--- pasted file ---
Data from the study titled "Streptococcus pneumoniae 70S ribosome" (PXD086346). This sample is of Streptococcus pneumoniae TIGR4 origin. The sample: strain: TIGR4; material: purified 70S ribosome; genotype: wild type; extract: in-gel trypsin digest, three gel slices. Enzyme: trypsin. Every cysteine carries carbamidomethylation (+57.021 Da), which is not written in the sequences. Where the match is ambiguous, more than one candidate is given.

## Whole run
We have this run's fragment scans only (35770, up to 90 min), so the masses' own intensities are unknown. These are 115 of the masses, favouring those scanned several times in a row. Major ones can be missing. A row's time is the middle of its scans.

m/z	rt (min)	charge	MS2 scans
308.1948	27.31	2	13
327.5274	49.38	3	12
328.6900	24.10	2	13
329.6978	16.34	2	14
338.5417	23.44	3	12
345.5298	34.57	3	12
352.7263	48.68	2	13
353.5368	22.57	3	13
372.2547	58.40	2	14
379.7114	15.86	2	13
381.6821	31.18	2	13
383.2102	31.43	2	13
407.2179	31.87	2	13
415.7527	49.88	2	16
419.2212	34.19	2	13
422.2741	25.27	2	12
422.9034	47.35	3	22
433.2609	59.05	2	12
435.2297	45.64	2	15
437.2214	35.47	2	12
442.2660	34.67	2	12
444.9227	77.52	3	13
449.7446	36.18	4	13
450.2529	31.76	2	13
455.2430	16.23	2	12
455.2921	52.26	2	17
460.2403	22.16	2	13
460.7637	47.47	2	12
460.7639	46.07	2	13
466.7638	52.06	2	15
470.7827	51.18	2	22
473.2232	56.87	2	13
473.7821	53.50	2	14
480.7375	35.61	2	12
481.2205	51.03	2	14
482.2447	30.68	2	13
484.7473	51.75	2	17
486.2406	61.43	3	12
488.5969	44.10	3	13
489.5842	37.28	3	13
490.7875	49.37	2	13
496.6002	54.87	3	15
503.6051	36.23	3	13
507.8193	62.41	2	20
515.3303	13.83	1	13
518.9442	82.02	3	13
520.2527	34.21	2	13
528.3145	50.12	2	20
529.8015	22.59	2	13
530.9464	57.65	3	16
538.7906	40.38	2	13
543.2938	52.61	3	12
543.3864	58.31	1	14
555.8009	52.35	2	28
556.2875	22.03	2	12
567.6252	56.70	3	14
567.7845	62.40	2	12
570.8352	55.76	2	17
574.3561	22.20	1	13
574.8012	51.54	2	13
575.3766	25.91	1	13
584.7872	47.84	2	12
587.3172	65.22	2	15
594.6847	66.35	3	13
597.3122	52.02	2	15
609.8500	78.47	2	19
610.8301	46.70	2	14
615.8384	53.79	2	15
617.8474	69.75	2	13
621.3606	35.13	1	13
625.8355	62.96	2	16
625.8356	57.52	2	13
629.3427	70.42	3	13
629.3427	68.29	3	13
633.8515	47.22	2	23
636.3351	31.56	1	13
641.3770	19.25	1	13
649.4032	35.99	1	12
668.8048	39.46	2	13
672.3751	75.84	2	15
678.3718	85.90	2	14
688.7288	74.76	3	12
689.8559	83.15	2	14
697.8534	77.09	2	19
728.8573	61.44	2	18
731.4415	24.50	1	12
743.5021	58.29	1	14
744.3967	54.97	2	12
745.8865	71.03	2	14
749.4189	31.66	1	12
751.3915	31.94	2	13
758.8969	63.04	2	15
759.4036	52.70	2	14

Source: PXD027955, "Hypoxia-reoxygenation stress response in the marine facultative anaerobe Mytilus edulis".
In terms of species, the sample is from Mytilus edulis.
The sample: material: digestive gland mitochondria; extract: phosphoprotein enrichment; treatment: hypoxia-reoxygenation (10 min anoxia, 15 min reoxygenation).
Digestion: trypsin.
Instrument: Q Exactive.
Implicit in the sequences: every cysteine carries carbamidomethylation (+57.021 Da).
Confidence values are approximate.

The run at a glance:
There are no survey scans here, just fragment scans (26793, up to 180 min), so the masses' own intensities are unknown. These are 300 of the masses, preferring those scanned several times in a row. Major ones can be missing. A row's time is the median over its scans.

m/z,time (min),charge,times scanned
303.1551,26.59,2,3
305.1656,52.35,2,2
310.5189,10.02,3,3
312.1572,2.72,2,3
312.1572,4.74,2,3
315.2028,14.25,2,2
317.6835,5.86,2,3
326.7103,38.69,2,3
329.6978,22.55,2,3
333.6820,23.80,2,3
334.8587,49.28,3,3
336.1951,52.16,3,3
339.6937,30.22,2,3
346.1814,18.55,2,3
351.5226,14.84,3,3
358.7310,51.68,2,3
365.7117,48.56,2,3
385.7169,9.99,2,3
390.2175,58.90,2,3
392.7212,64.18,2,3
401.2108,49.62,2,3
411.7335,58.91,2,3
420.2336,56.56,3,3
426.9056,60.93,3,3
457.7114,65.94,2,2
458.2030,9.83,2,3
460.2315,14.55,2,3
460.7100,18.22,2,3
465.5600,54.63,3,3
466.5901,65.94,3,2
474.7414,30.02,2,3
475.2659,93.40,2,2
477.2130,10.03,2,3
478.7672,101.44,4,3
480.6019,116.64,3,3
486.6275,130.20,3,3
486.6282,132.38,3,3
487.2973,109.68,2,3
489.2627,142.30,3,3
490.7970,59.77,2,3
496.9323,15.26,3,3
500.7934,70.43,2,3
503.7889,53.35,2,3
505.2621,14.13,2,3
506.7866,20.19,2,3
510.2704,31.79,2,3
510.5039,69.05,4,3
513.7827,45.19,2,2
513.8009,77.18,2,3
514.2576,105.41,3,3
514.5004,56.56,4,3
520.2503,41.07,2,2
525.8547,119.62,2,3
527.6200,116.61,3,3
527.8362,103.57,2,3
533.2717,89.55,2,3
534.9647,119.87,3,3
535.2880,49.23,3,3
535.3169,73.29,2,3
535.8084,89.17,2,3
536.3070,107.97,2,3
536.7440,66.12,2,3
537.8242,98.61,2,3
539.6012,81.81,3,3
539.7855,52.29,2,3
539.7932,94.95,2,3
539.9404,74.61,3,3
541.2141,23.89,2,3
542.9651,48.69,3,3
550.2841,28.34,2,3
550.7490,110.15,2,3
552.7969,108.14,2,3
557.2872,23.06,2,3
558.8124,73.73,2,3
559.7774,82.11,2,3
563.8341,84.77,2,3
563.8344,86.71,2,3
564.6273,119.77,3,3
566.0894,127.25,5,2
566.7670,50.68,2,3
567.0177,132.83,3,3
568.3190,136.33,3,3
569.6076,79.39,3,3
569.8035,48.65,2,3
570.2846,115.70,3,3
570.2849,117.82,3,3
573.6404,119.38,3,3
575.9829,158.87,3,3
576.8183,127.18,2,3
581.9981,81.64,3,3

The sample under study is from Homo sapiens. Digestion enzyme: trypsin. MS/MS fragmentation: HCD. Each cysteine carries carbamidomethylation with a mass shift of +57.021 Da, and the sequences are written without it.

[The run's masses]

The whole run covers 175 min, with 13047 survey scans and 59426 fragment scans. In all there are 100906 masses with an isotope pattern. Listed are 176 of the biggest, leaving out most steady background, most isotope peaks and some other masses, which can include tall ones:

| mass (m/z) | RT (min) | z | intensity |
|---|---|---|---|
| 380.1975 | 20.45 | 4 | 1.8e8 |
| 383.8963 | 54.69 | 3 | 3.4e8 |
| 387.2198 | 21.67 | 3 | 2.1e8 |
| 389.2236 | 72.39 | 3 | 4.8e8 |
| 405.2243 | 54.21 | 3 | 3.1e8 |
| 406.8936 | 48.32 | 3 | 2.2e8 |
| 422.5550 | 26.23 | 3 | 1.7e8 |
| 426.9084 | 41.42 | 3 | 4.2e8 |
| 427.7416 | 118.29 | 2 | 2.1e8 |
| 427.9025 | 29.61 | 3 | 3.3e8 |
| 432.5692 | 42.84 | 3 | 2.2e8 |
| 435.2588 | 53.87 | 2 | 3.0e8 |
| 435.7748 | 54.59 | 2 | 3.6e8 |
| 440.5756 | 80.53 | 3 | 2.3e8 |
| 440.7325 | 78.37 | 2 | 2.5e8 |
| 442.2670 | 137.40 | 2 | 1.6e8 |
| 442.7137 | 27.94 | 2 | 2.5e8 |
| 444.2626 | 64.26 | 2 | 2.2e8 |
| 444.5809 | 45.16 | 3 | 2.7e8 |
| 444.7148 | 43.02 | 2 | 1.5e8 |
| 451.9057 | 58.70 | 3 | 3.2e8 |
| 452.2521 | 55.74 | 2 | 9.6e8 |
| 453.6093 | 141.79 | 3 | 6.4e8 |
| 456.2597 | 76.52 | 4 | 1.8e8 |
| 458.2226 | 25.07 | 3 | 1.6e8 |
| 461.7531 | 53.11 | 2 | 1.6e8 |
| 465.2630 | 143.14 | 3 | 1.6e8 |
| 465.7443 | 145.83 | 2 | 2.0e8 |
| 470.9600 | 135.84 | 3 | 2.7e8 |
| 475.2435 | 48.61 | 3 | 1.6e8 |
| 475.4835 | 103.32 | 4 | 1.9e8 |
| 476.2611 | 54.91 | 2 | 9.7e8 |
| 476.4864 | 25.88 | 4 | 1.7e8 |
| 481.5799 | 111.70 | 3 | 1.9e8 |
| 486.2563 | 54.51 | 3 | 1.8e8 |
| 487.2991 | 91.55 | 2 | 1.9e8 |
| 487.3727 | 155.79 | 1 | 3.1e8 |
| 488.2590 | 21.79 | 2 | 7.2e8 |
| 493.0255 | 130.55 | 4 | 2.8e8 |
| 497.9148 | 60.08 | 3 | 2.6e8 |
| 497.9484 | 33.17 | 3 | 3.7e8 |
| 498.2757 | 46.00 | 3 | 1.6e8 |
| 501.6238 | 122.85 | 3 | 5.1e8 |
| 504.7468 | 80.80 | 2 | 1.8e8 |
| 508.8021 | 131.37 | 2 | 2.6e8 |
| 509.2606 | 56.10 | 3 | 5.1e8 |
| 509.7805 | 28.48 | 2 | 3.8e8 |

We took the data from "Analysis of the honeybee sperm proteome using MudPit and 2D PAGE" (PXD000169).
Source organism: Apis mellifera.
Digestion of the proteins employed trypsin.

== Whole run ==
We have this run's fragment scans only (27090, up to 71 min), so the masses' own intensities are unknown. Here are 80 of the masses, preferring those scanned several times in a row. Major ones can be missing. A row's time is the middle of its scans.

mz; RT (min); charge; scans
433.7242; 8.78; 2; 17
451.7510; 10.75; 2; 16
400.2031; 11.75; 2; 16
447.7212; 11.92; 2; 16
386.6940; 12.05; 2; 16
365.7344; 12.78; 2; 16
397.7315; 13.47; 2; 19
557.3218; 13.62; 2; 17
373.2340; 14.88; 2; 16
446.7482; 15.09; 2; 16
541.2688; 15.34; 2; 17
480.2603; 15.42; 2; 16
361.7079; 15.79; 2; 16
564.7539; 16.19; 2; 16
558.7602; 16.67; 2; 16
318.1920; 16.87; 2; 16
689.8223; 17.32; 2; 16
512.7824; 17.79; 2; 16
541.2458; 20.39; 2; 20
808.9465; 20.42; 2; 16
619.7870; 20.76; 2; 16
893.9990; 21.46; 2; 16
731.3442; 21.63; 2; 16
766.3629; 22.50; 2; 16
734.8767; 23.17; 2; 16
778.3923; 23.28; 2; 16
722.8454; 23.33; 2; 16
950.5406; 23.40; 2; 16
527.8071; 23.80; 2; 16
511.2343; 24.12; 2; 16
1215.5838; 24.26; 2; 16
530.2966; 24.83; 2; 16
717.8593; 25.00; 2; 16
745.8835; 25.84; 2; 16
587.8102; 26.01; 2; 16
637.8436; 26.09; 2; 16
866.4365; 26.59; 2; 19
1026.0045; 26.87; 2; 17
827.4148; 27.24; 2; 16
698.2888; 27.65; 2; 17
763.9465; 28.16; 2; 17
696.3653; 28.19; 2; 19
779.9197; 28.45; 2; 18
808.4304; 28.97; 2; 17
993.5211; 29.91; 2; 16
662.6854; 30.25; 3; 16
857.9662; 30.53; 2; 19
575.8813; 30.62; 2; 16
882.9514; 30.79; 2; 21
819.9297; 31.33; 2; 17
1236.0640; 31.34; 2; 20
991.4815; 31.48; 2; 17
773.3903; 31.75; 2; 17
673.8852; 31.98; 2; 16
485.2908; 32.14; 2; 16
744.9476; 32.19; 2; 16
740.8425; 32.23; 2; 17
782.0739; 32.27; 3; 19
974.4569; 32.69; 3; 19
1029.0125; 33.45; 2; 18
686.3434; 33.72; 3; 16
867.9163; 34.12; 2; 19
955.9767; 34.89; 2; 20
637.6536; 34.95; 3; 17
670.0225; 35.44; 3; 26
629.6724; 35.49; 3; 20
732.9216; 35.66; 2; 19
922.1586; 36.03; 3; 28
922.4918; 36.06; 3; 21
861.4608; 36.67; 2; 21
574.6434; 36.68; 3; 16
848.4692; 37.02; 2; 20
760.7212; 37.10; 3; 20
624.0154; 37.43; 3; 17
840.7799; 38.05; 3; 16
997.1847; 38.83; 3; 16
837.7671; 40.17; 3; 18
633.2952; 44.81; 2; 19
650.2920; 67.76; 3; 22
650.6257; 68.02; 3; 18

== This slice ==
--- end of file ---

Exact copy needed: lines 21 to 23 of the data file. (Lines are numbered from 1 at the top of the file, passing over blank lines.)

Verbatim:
422.9034	47.35	3	22
433.2609	59.05	2	12
435.2297	45.64	2	15